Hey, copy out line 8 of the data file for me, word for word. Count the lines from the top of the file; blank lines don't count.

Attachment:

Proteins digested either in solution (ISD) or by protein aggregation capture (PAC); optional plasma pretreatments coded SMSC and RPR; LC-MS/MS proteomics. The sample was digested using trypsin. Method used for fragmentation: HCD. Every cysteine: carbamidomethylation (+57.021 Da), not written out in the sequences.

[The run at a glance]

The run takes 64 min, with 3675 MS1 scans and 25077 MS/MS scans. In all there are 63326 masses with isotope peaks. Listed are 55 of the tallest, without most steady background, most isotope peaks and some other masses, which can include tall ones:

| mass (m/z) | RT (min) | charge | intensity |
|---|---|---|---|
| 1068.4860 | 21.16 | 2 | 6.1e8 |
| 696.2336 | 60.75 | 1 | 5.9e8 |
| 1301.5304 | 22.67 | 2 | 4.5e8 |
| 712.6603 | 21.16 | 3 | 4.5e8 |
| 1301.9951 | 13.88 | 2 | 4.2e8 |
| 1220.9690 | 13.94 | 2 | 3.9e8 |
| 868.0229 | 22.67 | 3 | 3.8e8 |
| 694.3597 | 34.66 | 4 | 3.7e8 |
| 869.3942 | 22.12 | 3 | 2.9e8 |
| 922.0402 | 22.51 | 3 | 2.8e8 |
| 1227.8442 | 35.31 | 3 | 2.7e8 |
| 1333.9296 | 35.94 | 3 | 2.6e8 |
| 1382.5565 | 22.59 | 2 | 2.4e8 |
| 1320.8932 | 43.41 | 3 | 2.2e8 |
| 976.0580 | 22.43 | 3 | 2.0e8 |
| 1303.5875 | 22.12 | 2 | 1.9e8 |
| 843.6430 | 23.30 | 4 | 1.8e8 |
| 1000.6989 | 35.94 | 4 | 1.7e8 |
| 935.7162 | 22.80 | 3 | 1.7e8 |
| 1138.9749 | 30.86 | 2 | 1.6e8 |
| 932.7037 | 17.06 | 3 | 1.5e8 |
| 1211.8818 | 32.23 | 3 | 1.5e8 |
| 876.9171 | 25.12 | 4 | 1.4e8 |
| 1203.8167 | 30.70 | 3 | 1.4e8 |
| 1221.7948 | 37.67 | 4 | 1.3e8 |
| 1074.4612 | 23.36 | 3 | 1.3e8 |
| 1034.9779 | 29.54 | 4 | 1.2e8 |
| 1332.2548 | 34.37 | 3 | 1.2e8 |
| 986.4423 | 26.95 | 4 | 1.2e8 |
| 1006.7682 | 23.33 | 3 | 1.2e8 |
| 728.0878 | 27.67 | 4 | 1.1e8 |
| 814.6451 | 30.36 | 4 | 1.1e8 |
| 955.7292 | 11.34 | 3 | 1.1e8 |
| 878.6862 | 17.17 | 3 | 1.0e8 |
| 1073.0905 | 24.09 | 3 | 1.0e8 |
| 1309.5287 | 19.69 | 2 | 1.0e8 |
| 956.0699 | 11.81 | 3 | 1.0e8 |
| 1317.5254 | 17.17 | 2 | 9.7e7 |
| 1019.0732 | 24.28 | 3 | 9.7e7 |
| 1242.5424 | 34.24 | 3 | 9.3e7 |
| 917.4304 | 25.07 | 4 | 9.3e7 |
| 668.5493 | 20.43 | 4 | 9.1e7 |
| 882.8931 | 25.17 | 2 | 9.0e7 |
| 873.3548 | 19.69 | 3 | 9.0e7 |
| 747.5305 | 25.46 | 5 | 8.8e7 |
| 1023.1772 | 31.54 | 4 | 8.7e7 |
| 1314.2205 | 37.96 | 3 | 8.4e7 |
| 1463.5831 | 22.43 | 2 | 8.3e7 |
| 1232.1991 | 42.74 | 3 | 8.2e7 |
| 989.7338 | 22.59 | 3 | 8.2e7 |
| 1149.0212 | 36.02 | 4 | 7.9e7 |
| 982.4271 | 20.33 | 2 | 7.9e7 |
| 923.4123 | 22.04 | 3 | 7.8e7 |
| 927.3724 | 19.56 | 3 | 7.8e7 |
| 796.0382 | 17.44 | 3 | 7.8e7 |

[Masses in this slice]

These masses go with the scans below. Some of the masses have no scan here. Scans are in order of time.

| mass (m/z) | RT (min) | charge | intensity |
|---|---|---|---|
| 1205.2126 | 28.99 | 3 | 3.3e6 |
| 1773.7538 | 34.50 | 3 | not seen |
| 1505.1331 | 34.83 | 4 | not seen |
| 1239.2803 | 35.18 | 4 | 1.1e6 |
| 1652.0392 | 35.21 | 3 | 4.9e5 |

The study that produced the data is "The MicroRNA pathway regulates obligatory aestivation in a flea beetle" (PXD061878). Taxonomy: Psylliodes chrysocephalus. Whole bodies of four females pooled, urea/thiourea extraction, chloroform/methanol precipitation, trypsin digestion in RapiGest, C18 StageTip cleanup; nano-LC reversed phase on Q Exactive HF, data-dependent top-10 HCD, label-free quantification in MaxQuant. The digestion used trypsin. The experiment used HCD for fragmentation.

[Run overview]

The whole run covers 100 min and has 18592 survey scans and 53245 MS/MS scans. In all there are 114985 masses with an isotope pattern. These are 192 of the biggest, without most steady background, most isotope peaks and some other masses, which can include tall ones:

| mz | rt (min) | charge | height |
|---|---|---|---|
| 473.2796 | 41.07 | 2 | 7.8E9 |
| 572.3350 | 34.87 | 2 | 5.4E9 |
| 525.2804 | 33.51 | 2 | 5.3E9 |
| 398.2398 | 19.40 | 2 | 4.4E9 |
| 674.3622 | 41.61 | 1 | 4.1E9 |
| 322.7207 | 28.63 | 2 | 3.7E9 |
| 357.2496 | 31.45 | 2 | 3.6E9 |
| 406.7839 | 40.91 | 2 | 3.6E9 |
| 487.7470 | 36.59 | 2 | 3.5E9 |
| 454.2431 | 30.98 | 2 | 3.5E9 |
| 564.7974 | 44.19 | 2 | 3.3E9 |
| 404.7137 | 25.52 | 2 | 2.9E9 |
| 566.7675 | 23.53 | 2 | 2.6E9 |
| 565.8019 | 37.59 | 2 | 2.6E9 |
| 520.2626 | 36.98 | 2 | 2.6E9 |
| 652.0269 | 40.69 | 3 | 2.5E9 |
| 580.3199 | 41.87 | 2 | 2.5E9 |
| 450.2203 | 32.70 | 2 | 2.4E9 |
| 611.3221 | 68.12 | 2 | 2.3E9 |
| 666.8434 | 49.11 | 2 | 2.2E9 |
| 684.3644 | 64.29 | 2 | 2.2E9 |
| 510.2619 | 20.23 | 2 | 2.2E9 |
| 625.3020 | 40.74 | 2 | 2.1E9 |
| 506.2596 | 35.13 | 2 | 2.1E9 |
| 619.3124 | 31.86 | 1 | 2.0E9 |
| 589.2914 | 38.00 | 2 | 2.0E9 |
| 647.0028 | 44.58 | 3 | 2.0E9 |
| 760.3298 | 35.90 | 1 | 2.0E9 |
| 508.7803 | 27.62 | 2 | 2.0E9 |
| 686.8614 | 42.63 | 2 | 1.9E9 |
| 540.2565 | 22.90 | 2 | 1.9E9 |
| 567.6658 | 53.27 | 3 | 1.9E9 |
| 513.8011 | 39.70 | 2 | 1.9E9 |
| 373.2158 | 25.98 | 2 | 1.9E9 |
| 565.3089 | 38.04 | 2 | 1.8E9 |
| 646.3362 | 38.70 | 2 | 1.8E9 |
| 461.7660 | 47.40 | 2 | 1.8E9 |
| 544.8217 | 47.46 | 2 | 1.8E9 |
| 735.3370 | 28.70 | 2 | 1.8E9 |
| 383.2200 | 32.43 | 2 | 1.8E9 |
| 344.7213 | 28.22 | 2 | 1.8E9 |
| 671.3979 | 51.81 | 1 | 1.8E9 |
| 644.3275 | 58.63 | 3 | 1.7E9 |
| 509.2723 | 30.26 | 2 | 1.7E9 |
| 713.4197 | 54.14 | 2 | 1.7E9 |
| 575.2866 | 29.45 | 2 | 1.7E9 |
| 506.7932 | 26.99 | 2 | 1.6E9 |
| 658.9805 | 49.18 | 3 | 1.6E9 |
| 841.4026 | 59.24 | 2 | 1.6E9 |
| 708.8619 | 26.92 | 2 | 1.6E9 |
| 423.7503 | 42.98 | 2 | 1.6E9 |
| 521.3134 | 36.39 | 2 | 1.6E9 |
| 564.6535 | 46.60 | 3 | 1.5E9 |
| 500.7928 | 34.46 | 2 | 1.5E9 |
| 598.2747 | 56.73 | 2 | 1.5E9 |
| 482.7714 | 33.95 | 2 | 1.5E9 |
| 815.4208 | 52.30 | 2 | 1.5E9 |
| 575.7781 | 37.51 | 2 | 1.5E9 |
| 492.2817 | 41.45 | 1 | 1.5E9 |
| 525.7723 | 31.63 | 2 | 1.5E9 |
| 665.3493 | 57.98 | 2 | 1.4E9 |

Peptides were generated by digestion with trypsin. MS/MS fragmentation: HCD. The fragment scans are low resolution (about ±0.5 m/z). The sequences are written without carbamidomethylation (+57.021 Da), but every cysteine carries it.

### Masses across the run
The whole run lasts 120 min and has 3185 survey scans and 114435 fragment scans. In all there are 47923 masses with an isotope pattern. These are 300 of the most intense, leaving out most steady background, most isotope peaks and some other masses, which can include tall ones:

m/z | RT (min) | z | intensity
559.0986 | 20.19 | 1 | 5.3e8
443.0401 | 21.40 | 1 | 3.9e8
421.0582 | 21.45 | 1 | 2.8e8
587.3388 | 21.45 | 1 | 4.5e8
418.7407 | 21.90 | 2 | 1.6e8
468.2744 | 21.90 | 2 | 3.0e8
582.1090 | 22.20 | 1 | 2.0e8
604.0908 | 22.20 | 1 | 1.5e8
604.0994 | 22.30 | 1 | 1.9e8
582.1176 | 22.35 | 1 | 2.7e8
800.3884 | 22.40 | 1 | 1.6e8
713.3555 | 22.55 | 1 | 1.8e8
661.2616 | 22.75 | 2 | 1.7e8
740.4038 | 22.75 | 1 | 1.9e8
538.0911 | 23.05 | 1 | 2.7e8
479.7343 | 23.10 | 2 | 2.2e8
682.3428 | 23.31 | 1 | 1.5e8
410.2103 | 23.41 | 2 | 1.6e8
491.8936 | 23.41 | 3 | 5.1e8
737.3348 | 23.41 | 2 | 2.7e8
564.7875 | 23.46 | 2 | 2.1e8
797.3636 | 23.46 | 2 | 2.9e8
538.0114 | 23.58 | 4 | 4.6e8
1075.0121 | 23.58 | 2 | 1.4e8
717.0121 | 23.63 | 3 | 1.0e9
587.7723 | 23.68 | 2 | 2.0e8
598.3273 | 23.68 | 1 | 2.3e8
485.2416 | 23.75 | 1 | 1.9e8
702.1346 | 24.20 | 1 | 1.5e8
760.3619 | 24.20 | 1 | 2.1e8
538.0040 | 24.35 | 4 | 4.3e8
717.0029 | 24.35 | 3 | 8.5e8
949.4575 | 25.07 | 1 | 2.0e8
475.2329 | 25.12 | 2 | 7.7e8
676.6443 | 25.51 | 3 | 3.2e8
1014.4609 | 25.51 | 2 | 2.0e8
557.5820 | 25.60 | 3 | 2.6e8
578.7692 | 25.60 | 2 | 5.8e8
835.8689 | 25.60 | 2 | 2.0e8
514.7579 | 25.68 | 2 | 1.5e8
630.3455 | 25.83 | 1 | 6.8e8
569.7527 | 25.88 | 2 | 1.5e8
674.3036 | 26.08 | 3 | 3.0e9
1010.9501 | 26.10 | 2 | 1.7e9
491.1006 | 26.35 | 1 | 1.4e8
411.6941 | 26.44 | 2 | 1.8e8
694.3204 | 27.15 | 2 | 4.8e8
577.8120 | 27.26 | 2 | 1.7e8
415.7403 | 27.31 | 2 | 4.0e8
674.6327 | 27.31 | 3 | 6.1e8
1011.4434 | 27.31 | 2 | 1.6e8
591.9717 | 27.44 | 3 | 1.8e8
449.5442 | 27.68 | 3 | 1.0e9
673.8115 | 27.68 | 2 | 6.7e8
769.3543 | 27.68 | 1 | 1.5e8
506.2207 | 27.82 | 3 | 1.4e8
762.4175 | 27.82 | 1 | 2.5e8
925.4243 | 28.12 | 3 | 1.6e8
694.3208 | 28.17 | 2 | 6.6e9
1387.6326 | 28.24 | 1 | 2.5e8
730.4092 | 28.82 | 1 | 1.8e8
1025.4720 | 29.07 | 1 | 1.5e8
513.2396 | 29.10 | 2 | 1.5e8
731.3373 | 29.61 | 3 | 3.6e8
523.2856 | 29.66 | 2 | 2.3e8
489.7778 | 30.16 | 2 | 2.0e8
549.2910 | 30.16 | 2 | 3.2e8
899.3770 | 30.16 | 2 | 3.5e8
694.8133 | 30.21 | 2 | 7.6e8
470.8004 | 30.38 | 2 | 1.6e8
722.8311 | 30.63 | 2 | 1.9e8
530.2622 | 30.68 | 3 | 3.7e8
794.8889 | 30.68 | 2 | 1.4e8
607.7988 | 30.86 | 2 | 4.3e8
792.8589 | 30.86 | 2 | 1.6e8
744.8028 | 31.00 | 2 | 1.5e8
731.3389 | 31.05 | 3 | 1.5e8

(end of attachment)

| 1301.5304 | 22.67 | 2 | 4.5e8 |